Low-Income Renters


How might we preserve and strengthen the community networks of families in low-income housing?


6 teams

Partner Organization:


One of the most enduring challenges for securing resources for affordable housing in Miami is a negative public perception of the people living in low-income housing. The media and government officials portray low-income housing as dangerous, decaying and dilapidated. As a result, the families living in that housing are often viewed as violent, broken, and not worth investing in. The untold story, however, is that within public housing are vibrant, tight-knit communities that make up the backbone of our city. Hidden within these communities are countless positive stories of people helping each other, people pooling resources and people working to improve their lives and communities.

Unfortunately, these communities are being torn apart as the crush of development pushes out long time residents of low-income housing, unwelcome in the “new Miami.” The important contributions these residents have made to Miami are ignored or forgotten. During the JusticeHack you will learn about public housing residents’ fight to keep their community together in Liberty City’s Scott-Carver Homes and how the Last Building Standing of those projects was saved from demolition through the tireless efforts of those residents. As we strive to build a Miami where all renters have safe, decent housing, we must preserve and strengthen the community networks fostered over the years by low-income renters. 


Download the Issue Brief Here

Know Your Rights, Show Your Rights

A community and capacity building program to lay the groundwork for community members to proactively and preemptively address personal and communal challenges.  This program trains residents about how to interface with relevant stakeholders and provides support services to them to fill the gaps that outside institutions cannot address.  Asset-based development by the people that also builds connection between residents. This concept is not just a list of resources, but may include coaching and context specific knowledge for residents to access so they can address real risks before they become emergencies. Possible connection to 305 Cares!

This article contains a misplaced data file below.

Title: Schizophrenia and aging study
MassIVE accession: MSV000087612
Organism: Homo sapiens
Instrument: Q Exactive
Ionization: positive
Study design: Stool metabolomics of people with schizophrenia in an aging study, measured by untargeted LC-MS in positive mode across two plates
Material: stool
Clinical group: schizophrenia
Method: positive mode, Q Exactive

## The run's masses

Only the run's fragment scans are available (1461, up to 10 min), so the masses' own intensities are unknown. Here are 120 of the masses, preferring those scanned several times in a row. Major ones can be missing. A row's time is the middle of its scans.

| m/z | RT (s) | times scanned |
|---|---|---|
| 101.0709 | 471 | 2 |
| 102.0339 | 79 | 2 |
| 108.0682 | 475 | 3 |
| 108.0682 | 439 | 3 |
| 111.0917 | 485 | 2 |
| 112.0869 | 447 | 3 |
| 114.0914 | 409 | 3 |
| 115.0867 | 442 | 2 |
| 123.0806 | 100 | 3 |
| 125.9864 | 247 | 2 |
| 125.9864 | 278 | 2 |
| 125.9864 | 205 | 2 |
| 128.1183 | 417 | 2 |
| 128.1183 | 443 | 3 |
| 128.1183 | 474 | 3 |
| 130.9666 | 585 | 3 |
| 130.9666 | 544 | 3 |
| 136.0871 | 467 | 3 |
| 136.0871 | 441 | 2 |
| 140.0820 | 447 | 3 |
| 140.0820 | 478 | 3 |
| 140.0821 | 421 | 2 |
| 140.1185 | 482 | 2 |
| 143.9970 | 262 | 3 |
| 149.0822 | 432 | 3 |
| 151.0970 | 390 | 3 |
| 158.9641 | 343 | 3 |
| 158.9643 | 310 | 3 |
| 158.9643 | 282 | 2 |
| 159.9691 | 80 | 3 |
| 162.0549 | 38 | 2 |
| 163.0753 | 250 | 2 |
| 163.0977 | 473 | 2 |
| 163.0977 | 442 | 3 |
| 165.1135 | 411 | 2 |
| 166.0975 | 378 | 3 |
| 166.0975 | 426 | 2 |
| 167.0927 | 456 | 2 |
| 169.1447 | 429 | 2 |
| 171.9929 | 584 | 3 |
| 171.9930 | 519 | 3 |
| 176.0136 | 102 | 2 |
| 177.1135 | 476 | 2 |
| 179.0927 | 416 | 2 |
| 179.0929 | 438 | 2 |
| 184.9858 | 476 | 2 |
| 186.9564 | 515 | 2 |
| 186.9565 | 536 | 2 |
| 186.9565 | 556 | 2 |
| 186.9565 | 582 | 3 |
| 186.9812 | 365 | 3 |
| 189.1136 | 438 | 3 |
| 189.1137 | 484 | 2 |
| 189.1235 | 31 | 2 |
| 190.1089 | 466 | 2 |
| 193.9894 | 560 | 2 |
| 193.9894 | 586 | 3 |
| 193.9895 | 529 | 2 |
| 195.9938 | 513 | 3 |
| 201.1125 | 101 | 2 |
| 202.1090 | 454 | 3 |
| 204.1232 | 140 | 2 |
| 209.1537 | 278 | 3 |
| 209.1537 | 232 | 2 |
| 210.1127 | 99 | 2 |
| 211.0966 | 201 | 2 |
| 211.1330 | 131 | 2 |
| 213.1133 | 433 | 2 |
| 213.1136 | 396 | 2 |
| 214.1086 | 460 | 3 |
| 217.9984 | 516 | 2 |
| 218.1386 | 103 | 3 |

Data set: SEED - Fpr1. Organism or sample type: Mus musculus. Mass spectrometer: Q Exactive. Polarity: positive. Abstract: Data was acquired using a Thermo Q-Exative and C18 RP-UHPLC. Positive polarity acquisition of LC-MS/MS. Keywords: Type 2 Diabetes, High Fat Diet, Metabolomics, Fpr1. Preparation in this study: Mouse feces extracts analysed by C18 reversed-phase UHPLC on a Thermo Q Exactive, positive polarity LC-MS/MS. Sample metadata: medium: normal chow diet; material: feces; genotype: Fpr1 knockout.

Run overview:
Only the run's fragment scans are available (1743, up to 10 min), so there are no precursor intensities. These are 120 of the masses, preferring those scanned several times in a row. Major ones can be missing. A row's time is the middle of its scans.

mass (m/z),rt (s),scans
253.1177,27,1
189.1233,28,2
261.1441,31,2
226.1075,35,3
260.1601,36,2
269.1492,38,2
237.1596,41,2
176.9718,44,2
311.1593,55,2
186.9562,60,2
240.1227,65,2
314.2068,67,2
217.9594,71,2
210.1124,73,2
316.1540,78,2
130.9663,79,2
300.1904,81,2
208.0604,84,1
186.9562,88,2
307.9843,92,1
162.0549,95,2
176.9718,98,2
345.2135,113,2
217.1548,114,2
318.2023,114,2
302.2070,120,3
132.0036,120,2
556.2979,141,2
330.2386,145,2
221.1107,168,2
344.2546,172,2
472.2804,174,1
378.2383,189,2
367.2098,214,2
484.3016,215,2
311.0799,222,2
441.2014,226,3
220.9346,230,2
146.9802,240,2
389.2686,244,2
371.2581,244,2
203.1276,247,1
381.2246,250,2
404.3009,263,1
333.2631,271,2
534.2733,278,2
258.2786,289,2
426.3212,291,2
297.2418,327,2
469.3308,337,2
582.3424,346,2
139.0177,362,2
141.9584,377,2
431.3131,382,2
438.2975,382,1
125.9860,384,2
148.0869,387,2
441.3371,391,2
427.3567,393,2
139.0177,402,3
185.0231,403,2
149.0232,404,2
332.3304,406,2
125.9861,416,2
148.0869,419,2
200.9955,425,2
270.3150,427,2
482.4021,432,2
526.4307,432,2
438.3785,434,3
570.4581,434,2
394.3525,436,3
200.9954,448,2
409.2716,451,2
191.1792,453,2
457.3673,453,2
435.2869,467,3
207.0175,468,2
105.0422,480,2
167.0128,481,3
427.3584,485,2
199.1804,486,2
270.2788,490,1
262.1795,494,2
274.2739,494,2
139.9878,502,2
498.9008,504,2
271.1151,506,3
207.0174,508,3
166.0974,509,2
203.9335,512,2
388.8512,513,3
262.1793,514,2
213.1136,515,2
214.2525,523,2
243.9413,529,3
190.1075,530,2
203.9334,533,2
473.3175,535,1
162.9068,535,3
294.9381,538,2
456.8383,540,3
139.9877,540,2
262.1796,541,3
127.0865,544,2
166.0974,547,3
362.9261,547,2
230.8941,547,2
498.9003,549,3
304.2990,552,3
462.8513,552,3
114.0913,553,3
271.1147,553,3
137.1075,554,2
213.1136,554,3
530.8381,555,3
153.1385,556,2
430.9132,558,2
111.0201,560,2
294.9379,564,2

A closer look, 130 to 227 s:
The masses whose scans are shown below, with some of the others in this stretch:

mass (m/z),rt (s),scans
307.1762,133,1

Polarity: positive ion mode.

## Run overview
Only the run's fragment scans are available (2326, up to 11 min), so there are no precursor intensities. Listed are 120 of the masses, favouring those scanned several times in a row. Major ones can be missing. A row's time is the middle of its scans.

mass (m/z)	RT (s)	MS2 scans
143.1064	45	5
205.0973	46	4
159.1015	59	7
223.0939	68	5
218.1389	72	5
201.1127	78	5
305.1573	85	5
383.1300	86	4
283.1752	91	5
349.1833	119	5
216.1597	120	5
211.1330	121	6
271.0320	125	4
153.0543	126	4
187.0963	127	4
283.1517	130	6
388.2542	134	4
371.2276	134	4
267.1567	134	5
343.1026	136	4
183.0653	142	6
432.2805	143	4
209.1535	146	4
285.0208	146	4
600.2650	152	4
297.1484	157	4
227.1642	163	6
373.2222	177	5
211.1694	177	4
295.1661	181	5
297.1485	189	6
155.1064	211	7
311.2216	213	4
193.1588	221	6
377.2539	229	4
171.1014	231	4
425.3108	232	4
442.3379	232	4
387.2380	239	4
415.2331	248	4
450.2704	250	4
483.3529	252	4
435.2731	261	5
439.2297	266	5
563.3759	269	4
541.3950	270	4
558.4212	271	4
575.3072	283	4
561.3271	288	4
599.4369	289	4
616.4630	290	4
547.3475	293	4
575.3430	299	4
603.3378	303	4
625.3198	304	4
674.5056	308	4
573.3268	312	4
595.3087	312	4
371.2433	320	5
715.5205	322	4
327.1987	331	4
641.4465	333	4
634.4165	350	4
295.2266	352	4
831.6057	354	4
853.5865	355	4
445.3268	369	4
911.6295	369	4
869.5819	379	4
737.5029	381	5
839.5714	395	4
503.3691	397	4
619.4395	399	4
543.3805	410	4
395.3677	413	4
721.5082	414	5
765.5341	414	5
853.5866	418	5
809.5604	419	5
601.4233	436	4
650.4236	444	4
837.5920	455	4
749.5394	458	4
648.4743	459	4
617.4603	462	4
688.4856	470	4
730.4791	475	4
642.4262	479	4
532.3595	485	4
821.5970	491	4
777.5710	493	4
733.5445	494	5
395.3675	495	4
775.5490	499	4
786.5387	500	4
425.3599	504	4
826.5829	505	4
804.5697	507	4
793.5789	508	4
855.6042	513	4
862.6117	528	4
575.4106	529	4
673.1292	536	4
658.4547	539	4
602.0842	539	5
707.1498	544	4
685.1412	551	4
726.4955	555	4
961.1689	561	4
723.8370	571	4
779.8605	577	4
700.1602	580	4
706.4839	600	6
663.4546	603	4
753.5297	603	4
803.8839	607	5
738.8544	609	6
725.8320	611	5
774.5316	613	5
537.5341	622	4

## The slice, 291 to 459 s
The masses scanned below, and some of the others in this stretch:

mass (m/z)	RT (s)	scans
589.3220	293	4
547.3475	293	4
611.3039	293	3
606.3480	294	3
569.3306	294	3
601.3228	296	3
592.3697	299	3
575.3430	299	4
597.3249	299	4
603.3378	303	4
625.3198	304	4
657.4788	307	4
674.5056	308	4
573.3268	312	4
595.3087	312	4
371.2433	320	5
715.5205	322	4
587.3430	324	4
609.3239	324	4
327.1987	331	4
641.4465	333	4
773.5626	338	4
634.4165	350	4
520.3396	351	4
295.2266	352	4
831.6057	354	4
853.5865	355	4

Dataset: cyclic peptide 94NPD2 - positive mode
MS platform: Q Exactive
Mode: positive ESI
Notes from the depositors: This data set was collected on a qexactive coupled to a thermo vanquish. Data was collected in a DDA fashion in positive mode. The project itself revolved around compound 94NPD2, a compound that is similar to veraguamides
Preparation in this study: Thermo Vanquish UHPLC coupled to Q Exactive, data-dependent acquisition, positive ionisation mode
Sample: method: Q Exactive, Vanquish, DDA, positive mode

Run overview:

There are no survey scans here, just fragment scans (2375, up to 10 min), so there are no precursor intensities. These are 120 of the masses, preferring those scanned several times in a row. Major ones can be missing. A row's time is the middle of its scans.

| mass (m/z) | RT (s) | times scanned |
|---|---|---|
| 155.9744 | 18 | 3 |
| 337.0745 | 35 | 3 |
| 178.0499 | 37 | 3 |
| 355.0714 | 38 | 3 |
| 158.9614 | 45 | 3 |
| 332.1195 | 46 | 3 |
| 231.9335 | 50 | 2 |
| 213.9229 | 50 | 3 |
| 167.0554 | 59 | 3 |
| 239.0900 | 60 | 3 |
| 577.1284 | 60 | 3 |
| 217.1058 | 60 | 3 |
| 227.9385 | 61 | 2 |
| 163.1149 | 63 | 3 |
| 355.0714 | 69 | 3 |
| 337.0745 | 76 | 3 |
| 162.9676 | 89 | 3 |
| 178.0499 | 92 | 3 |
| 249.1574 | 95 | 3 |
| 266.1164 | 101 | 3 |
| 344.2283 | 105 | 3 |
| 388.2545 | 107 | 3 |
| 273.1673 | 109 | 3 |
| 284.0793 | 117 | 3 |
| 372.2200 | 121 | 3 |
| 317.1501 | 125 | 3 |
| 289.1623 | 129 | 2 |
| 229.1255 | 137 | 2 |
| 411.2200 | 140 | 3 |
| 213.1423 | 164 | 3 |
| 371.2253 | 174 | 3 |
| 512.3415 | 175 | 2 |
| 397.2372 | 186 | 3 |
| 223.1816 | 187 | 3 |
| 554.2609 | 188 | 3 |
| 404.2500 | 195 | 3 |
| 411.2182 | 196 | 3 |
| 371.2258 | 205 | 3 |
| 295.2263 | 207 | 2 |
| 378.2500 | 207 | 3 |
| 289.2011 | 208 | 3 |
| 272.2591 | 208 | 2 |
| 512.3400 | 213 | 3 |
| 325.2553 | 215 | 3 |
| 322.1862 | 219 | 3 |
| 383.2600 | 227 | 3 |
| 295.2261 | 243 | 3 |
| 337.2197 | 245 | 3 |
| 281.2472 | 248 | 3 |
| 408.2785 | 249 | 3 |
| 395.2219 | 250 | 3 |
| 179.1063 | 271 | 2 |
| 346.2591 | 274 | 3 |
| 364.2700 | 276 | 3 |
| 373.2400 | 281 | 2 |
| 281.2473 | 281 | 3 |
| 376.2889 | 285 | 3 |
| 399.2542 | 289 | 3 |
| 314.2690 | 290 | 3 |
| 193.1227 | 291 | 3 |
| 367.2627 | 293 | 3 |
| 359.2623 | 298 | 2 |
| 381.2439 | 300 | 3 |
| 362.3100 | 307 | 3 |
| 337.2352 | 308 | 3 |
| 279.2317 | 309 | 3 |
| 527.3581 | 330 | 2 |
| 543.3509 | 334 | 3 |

Miami-Dade County Co-Op Care: "305 Cares"

App to coordinate exchange economy for childcare so that community has affordable access to quality care services.  App would be a map of Miami that indicates how many houses are accepting children and the number of available spots.



Resident Planned Community History Center

Conversion of Last Building Standing from the Scott-Carver public housing project in Liberty City into a Community History Center that remembers the history of that campaign, presents lessons learned from that struggle to keep it from happening again in the future, tell the stories of people, create a space where people can keep in touch with one another, and build the capacity of residents in planning their own communities.


Liberty City Community Land Trust

Convert plot of land @13th Ave and 61st St or 1231 NW 61st street into a Community Land Trust.  Marshal existing resources, knowledge and community networks to create a parcel of land that includes housing, a computer lab, meeting space, a recreation center, community garden and park.  Gives community control of land and housing choices. This concept would set a precedent in the State of Florida.



Create a story sharing network that would allow for different ways of distributing the stories within the communities and outside of communities (radio, TV, internet, print).  Purpose is to share stories of power and success in order to strengthen networks within and among low income housing communities as well as foster greater connection to the greater Miami population to increase concern and awareness about affordable housing.


Cooperative Empowerment

Community Land Trust + skills sharing and childcare element.  Residents would share duties of maintenance and share other services to be able to stay in CLT (cooperative style).  Building would have solar panels and a community garden to give residents access to resources and economic opportunities.